The objective of this systematic review was to identify, evaluate and synthesize evidence of the effectiveness of vibratory stimulation to reduce needle-related procedural pain in children aged 18 years and younger.
Needle-related procedures (NRPs) are common medical procedures associated with pain. Children, in particular, experience unpredictable and severe pain in response to NRPs. The gate control theory is commonly used to countermeasure this pain. Based on this theory, various types of vibratory stimulation have been used to reduce pain in several clinical studies.
Participants were 0- to 18-year-old children who underwent NRPs for any condition. The intervention included any type of vibratory stimulation during the NRPs. The main outcome was pain measured on any pain scale, including both self-rated and observer-rated pain scales. The secondary outcomes were anxiety, the duration of the procedure and the success rate. All studies were randomized controlled trials (RCTs) or quasi-randomized trials published in English.
The search strategy aimed to identify both published and unpublished studies. A three-step search strategy was utilized in this review. An initial search of MEDLINE and CINAHL was undertaken, followed by a search for unpublished studies. Nine databases were used for the search in October 2017. Papers selected for retrieval were assessed by two independent reviewers for methodological validity prior to inclusion in the review using standardized critical appraisal instruments. Any disagreements that arose between the reviewers were resolved through discussion. Quantitative data were extracted from papers included in the review using a standardized data extraction tool. Where possible, quantitative data were pooled in the statistical meta-analysis. All results were subject to double data entry. Effect sizes were expressed as risk ratios (for categorical data) and weighted mean differences (for continuous data), and their 95% confidence intervals were calculated for analysis.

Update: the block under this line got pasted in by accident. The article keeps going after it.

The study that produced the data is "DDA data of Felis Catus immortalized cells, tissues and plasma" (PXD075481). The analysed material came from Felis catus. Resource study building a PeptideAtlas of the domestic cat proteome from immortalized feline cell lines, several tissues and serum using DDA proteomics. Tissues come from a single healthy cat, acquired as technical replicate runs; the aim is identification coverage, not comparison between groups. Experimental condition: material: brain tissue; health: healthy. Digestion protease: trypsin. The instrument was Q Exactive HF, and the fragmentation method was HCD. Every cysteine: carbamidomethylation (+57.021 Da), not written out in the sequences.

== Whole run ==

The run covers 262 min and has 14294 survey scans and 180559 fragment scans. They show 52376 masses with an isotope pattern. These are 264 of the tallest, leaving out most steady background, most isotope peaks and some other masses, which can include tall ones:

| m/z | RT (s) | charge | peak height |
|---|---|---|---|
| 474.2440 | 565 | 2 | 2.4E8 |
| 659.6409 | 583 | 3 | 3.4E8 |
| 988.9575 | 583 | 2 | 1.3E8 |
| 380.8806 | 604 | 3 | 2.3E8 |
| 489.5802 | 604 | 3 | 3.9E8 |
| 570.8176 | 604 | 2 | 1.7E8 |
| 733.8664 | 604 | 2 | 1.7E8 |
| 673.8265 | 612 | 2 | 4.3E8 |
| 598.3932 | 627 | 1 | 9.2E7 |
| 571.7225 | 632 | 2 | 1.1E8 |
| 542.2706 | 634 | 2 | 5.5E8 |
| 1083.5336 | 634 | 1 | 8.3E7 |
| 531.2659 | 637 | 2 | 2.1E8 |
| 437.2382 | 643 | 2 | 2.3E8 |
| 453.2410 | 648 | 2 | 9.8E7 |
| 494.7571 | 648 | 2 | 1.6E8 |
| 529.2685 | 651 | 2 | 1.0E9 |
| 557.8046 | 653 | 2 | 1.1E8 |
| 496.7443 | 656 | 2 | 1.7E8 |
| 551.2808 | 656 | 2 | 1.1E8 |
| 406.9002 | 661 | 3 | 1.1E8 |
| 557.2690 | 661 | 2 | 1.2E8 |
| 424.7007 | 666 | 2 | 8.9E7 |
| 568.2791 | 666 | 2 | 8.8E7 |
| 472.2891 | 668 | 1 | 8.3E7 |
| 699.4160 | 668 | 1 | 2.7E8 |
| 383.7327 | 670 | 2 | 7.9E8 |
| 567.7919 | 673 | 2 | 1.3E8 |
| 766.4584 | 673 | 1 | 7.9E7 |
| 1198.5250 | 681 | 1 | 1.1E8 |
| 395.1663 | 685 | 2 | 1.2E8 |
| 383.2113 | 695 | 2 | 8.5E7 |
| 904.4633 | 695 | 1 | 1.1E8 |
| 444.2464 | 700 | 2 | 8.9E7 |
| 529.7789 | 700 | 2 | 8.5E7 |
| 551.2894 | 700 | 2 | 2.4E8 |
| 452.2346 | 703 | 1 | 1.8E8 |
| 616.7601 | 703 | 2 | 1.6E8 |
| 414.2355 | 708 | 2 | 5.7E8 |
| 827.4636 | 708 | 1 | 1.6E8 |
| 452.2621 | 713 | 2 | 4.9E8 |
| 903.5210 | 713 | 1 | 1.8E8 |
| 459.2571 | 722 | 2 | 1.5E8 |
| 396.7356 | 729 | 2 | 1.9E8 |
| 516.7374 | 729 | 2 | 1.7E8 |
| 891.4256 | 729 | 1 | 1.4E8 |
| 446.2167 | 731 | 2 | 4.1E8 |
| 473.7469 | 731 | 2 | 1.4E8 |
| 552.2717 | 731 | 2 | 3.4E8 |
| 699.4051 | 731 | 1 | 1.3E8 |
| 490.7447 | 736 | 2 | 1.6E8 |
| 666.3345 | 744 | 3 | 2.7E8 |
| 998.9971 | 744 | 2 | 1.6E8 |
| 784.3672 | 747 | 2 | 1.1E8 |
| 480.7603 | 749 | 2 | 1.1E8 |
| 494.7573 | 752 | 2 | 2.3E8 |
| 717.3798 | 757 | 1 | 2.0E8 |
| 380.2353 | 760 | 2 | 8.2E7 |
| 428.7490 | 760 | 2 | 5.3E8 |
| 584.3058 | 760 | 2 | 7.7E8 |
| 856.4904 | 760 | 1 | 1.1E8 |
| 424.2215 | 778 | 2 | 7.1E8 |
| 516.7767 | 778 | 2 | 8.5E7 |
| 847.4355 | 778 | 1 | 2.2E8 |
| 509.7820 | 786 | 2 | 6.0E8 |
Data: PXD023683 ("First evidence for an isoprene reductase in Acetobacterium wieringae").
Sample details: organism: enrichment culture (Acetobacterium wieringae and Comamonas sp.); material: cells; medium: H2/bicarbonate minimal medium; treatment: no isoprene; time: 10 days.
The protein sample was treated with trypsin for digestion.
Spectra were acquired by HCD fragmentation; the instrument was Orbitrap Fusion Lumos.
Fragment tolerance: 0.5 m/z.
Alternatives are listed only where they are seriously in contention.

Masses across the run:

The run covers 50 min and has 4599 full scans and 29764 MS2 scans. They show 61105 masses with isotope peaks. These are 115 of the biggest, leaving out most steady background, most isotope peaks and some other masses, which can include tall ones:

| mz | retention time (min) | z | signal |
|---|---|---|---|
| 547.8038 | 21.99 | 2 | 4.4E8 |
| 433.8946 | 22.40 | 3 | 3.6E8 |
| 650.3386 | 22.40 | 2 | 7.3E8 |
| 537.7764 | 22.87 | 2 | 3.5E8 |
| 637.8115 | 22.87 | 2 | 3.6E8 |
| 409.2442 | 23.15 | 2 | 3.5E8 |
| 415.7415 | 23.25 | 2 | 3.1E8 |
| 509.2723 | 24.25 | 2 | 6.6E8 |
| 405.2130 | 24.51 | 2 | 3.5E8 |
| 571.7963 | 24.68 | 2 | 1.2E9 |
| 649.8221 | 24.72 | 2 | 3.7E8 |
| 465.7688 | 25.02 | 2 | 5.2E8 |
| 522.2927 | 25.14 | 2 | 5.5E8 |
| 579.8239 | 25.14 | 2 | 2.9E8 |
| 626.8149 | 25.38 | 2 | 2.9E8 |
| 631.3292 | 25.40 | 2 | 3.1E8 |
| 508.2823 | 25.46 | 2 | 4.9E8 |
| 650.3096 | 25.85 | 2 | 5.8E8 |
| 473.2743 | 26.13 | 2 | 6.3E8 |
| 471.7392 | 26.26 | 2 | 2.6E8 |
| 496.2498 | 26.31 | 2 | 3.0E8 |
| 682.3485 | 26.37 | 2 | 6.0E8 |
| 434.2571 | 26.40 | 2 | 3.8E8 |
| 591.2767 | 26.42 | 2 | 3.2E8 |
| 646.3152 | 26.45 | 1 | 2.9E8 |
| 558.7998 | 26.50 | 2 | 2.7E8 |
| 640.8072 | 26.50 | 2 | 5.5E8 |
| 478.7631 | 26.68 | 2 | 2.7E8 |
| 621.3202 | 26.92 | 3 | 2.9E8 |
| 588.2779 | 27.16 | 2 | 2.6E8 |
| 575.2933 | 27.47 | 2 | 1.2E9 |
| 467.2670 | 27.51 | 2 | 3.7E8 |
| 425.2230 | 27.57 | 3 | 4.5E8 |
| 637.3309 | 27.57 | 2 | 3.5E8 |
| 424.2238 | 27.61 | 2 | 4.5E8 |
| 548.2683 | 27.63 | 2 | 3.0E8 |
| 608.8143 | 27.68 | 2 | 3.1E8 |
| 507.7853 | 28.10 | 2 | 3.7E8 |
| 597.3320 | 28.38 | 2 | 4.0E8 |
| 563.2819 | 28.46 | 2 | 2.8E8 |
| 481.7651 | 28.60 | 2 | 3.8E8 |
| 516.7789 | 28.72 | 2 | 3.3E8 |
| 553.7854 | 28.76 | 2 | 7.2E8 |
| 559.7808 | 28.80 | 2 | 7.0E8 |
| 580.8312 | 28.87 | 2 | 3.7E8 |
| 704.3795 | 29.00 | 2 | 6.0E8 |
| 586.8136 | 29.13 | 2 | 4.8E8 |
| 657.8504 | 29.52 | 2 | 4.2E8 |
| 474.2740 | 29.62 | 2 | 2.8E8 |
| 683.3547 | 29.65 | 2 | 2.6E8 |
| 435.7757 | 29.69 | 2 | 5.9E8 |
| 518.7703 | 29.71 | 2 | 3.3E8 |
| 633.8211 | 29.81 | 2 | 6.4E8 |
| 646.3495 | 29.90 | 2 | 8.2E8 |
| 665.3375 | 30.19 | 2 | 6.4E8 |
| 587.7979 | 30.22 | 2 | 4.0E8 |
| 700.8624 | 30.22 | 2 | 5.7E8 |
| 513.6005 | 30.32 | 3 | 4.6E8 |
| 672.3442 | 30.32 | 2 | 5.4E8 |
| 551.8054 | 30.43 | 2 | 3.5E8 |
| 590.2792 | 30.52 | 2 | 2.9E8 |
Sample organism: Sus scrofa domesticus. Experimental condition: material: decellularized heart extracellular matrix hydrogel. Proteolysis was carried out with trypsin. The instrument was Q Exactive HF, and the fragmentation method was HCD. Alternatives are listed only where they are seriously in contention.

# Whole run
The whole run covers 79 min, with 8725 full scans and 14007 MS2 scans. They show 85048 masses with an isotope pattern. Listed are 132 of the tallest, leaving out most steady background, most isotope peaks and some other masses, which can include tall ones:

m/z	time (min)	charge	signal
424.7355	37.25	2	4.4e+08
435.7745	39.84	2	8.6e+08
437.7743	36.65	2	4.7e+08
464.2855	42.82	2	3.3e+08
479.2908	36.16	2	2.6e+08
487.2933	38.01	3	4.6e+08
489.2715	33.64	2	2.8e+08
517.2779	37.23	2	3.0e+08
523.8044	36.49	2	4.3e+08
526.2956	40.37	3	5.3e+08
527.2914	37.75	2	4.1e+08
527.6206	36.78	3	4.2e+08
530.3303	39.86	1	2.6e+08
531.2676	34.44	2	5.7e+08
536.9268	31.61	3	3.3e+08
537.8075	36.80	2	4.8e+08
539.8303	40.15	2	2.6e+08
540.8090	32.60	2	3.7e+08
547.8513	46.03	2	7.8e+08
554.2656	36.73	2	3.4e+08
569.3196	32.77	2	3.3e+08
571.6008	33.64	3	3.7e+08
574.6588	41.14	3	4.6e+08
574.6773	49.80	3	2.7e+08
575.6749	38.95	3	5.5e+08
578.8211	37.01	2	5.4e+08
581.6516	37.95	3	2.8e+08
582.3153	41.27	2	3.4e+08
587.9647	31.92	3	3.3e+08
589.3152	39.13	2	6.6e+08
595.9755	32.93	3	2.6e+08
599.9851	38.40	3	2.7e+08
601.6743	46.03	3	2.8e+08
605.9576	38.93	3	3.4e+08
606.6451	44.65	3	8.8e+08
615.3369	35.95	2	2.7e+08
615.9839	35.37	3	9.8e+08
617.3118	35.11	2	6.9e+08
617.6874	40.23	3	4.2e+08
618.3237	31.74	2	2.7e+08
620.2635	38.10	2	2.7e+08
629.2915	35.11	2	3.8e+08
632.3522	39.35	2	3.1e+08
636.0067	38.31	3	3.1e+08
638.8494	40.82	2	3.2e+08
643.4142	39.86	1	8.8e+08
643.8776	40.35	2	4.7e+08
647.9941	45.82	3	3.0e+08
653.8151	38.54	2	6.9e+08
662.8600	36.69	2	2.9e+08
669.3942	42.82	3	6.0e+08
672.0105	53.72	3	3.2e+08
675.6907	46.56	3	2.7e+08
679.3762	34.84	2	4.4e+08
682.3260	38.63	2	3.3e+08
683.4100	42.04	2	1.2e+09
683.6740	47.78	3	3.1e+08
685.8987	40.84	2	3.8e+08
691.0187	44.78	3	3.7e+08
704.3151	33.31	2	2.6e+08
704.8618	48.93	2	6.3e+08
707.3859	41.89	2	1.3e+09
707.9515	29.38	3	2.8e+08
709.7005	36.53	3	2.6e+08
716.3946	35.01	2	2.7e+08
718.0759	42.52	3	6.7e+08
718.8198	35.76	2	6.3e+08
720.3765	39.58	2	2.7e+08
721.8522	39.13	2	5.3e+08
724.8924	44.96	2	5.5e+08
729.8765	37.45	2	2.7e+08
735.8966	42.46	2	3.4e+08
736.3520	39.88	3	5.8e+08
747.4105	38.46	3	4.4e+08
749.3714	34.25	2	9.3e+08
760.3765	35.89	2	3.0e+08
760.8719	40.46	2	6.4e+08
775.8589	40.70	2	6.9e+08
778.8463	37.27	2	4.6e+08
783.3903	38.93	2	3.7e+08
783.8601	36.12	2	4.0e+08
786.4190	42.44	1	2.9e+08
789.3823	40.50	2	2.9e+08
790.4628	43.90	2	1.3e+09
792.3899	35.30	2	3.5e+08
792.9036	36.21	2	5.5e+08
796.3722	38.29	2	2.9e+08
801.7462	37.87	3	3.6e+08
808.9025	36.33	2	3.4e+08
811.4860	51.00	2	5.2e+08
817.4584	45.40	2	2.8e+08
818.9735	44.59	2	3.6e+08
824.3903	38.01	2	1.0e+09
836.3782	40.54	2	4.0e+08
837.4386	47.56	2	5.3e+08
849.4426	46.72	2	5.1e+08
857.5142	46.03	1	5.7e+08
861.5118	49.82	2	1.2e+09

Twenty-one RCTs involving 1727 children were identified. Blinding of the participants and those delivering the treatment was not achieved in all studies, introducing a potential risk of bias. Overall, the vibratory stimulation was significantly effective in reducing NRP pain in children as shown by measurement of self-rated pain outcomes (standardized mean difference [SMD]: -0.55, 95% confidence interval [CI]: -0.92 to -0.18) and observer-rated pain outcomes (SMD: -0.47, 95% CI: -0.76 to -0.18). Among secondary outcomes, the effect on the child's anxiety (SMD: -1.03, 95% CI: -1.85 to -0.20) was significant.
Vibratory stimulation was effective in reducing NRP pain in children; however, blinding was not possible in the trials. Moreover, heterogeneity was high. Therefore, the confidence in the evidence is low. Personal preference should be a priority when using vibratory stimulation in the clinical setting.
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